You can probably plug any superhero that’s been around long enough into that system and find plenty of examples to support such a reading, and that is what makes this book rather useful to people who talk about superheroes. Beyond the specific points or arguments made, beyond the history offered (which is thorough and valuable, although because its secondary to the function of the book, there’s better books on different bits of history), I think perhaps the greatest value in the book is that it helps give us new ways to think about and talk about superheroes.

In that same chapter DiPaolo also defines three broad categories for politically-themed superhero adventures (establishment, anti-establishment and colonial), and the different ways in which ideology and subtext can be recognized and processed.

The main focus of the book is the millennial and 21st century boom in superhero entertainment, including the ongoing, second wave of superhero movies and the comics from that period, but the parameters are pretty wide, stretching back to the birth of Superman all the way up until Blackest Night and the then imminent release of the Green Lantern and X-Men: First Class movies.

It’s hard to get much more timely and relevant than that—at least in a book published on paper.


Before class lets out, let’s review some discussion questions that will be on the test:

—Was Zack Snyder's 2009 Watchmen adaptation a "masterpiece," as DiPaolo says, and did Roger Ebert “rightly” declare it one of the best superhero films ever made? Should DiPaolo’s high opinion of the film call into question his judgment on other matters?

—In his discussion of the history of Wonder Woman, DiPaolo notes that, "Since the dominant cultural mood of the McCarthy-era 1950s suggested that it was not possible to be both a progressive and a patriot, Diana chose patriotism over feminism and socialism. She fell silent on political issues and became more of a fickle flirt." If this is true, which post-war villain is more responsible for ruining Wonder Woman, Fredric Wertham or Joe McCarthy?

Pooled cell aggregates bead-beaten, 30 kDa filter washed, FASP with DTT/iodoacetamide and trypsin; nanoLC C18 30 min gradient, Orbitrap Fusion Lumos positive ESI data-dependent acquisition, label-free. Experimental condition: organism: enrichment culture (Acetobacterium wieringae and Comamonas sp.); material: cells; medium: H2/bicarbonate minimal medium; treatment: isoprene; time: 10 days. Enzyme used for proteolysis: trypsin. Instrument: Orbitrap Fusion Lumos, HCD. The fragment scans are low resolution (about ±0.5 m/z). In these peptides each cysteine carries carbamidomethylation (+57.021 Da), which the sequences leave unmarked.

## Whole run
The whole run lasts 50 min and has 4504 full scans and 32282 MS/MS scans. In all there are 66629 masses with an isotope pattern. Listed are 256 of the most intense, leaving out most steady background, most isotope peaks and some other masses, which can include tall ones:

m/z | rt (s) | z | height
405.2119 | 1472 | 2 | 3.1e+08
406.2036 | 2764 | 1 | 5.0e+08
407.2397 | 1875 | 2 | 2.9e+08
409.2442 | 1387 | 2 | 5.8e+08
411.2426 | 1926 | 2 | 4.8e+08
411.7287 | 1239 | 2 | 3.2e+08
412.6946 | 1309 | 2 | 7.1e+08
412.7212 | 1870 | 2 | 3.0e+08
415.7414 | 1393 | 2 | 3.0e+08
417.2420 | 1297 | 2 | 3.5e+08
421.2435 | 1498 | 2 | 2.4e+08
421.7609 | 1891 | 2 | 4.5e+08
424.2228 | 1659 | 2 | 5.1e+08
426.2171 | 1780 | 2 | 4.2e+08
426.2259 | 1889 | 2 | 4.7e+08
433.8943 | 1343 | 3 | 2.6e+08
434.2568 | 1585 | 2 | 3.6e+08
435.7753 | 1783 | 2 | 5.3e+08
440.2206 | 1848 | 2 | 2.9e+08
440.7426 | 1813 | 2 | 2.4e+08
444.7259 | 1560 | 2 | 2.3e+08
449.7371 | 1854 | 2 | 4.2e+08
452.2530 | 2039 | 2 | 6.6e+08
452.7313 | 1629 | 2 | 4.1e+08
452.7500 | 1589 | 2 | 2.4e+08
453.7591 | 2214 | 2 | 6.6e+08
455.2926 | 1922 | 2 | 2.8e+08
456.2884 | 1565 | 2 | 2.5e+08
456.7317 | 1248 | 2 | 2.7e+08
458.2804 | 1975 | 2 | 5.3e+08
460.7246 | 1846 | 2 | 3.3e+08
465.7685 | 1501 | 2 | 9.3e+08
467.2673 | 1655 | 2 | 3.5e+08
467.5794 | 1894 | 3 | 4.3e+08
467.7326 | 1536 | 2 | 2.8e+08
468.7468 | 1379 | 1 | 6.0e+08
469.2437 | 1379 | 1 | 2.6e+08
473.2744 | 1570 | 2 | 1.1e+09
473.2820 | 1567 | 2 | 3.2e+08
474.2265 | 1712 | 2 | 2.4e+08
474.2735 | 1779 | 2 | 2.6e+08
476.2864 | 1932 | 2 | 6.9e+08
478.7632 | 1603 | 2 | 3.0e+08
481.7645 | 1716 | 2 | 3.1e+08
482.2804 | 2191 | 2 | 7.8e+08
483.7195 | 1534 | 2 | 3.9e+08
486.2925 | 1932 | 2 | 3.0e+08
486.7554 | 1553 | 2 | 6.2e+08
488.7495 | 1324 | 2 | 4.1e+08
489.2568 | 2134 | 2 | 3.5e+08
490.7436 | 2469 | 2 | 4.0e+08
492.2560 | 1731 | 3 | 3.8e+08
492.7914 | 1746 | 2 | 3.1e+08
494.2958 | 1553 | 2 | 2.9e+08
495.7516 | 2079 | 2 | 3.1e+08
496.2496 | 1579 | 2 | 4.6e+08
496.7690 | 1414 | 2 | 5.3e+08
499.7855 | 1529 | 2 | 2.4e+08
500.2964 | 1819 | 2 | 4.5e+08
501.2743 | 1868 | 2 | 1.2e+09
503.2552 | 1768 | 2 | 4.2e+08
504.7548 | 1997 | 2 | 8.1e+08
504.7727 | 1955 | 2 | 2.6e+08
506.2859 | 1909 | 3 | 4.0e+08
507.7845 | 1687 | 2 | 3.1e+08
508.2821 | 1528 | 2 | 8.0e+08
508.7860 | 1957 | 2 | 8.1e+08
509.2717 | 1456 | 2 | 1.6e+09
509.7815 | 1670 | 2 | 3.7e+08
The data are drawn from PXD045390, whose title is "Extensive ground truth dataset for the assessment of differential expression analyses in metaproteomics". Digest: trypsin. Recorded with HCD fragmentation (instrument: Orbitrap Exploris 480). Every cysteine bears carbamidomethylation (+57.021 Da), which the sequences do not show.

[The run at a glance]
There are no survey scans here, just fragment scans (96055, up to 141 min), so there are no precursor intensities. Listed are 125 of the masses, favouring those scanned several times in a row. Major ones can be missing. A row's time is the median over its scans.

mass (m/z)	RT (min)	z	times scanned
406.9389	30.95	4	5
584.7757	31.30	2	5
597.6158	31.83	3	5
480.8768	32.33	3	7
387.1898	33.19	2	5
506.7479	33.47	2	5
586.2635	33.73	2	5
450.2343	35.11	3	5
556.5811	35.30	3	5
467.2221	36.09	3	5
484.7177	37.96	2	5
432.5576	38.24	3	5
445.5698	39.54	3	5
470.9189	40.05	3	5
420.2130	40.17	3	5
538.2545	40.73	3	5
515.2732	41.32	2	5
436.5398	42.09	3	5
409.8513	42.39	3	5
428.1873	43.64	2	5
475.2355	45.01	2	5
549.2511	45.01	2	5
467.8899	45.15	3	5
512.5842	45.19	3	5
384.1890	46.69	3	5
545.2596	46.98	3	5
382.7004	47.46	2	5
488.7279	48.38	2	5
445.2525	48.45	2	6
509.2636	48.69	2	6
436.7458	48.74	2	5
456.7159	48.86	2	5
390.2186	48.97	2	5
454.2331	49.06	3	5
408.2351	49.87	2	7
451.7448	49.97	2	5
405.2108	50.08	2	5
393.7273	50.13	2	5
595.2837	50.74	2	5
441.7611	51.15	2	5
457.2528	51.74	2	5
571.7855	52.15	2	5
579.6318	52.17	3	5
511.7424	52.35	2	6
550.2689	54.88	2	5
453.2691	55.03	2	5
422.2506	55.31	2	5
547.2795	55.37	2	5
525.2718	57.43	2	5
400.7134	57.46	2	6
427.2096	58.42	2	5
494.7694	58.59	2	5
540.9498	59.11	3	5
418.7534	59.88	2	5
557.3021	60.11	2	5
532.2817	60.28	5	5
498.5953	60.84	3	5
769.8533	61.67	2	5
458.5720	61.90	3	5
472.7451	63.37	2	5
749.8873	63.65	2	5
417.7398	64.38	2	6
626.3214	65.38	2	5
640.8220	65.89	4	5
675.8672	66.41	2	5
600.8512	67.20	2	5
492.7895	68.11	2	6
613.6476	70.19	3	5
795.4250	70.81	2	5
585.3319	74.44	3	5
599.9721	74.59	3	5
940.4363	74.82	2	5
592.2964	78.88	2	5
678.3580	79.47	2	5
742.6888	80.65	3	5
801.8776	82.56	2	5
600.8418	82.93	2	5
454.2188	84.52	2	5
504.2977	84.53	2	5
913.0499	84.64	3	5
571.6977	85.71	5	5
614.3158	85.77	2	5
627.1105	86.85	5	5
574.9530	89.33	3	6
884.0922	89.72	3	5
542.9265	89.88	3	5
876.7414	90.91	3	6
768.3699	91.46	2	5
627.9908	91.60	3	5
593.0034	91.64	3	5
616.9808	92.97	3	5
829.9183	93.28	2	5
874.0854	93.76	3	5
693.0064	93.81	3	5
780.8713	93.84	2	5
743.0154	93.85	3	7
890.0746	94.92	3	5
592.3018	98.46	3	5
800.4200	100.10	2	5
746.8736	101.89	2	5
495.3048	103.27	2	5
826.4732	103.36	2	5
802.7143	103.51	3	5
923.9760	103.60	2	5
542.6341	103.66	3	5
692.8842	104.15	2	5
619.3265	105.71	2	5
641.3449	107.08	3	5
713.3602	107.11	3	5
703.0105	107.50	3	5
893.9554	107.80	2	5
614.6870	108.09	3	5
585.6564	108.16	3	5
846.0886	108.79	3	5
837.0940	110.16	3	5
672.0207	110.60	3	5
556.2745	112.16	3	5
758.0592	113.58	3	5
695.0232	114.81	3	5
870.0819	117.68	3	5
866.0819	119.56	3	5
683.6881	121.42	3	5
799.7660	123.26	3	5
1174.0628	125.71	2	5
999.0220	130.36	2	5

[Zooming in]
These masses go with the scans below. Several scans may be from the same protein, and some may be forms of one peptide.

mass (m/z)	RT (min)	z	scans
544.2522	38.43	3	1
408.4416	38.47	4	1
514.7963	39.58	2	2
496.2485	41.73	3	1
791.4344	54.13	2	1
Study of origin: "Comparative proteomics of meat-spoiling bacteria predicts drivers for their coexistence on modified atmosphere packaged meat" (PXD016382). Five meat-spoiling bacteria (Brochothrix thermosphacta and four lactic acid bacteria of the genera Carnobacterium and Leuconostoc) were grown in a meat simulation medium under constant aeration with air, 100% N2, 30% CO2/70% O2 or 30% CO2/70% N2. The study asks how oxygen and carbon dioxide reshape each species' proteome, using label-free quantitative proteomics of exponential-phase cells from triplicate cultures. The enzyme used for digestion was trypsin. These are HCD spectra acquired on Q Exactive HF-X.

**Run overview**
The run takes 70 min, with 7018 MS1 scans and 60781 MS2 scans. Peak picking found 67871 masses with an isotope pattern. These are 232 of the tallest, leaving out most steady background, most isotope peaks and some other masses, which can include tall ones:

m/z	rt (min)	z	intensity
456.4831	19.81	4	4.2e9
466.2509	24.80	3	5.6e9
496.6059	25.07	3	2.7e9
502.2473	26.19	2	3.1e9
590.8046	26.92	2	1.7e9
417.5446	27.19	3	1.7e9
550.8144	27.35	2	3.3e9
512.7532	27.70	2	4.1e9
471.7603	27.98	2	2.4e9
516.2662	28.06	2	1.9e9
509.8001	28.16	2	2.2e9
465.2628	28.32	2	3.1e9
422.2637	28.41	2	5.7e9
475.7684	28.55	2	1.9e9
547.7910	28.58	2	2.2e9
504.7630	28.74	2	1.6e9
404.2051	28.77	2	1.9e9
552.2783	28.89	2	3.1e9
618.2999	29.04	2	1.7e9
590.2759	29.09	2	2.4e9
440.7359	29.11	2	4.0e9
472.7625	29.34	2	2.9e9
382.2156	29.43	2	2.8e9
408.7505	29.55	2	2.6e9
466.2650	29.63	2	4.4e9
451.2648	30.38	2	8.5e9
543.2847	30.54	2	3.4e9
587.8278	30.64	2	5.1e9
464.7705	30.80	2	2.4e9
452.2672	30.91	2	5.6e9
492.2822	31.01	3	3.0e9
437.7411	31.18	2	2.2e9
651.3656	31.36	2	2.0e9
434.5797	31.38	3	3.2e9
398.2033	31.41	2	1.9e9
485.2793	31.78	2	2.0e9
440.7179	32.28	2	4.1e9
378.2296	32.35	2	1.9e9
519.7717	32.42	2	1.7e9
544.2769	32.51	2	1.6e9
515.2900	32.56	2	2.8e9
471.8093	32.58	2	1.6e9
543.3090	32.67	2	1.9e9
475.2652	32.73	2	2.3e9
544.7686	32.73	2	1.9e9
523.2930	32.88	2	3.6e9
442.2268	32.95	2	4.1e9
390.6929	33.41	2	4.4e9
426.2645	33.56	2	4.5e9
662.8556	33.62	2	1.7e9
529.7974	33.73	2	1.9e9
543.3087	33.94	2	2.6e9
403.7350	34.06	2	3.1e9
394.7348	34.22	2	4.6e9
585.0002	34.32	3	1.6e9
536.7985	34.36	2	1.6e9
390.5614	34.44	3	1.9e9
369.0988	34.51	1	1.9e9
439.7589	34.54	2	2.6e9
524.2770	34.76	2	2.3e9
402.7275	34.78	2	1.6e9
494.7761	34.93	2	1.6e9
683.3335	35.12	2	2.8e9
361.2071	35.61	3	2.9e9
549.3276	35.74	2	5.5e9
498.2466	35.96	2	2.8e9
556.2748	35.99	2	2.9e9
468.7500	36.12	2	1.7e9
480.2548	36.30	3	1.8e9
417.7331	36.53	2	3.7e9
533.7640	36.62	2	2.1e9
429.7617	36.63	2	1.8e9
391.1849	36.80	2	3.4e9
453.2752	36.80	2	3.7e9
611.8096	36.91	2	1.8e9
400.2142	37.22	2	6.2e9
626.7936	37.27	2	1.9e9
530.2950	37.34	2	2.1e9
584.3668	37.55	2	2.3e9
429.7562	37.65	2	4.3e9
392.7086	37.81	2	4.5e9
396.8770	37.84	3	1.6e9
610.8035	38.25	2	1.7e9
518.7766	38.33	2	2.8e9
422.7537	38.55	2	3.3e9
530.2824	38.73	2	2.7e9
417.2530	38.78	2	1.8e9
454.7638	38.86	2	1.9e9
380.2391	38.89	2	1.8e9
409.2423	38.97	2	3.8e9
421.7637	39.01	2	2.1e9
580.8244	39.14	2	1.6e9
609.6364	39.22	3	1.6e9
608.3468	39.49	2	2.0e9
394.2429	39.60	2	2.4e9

—In the sub-chapter "Where are All the Black Superheroes?", DiPaolo discusses Green Lantern John Stewart’s brief tenure as the Green Lantern of public consciousness in the first decade of the 21st century, and then writes this: "While Hal Jordan was written out of the Green Lantern comics for years, giving Stewart and Metrosexual Green Lantern Kyle Rayner the spotlight, Jordan’s return to prominence as the central Green Lantern in the DC universe in 2004 took much of the attention away from Stewart."  Is Kyle Rayner really metrosexual? His creation and heyday predate the existence of the term, and have you seen what he used to wear when not in costume? His closet is half t shirt and half flannel!

In the endnotes referencing chapter two, "Wonder Woman as World War II Veteran, Feminist Icon, and Sex Symbol," DiPaolo mentions Donna Troy:

Some stories—in comics and in the 1970s television series—have featured Donna Troy, who is sometimes presented as Diana’s sister…but not always. The explanation for Donna’s presence has changed repeatedly and is, frankly, confusing beyond belief. In any event, the character more often appears outside of Wonder Woman comic books (as a major figure in the pages of The Teen Titans, for example) than she does in the Wonder Woman title proper, so I like to disregard her presence when I can.

Is this funny, and, if so, why? Will Donna’s existence be less confusing or more confusing after September, when DC kinda sorta reboots their comic book universe?

War, Politics and Superheroes: Ethics and Propaganda in Comics and Film by Marc DiPaolo, McFarland & Company, 330 pages, $45

This concludes the inaugural edition of "Balloonless," my new books-about-comics review column, which will stick around if you guys like it. Publishers and authors can contact me regarding covering their books at jcalebmozzocco@gmail.com; readers can also feel free to make suggestions for books to cover.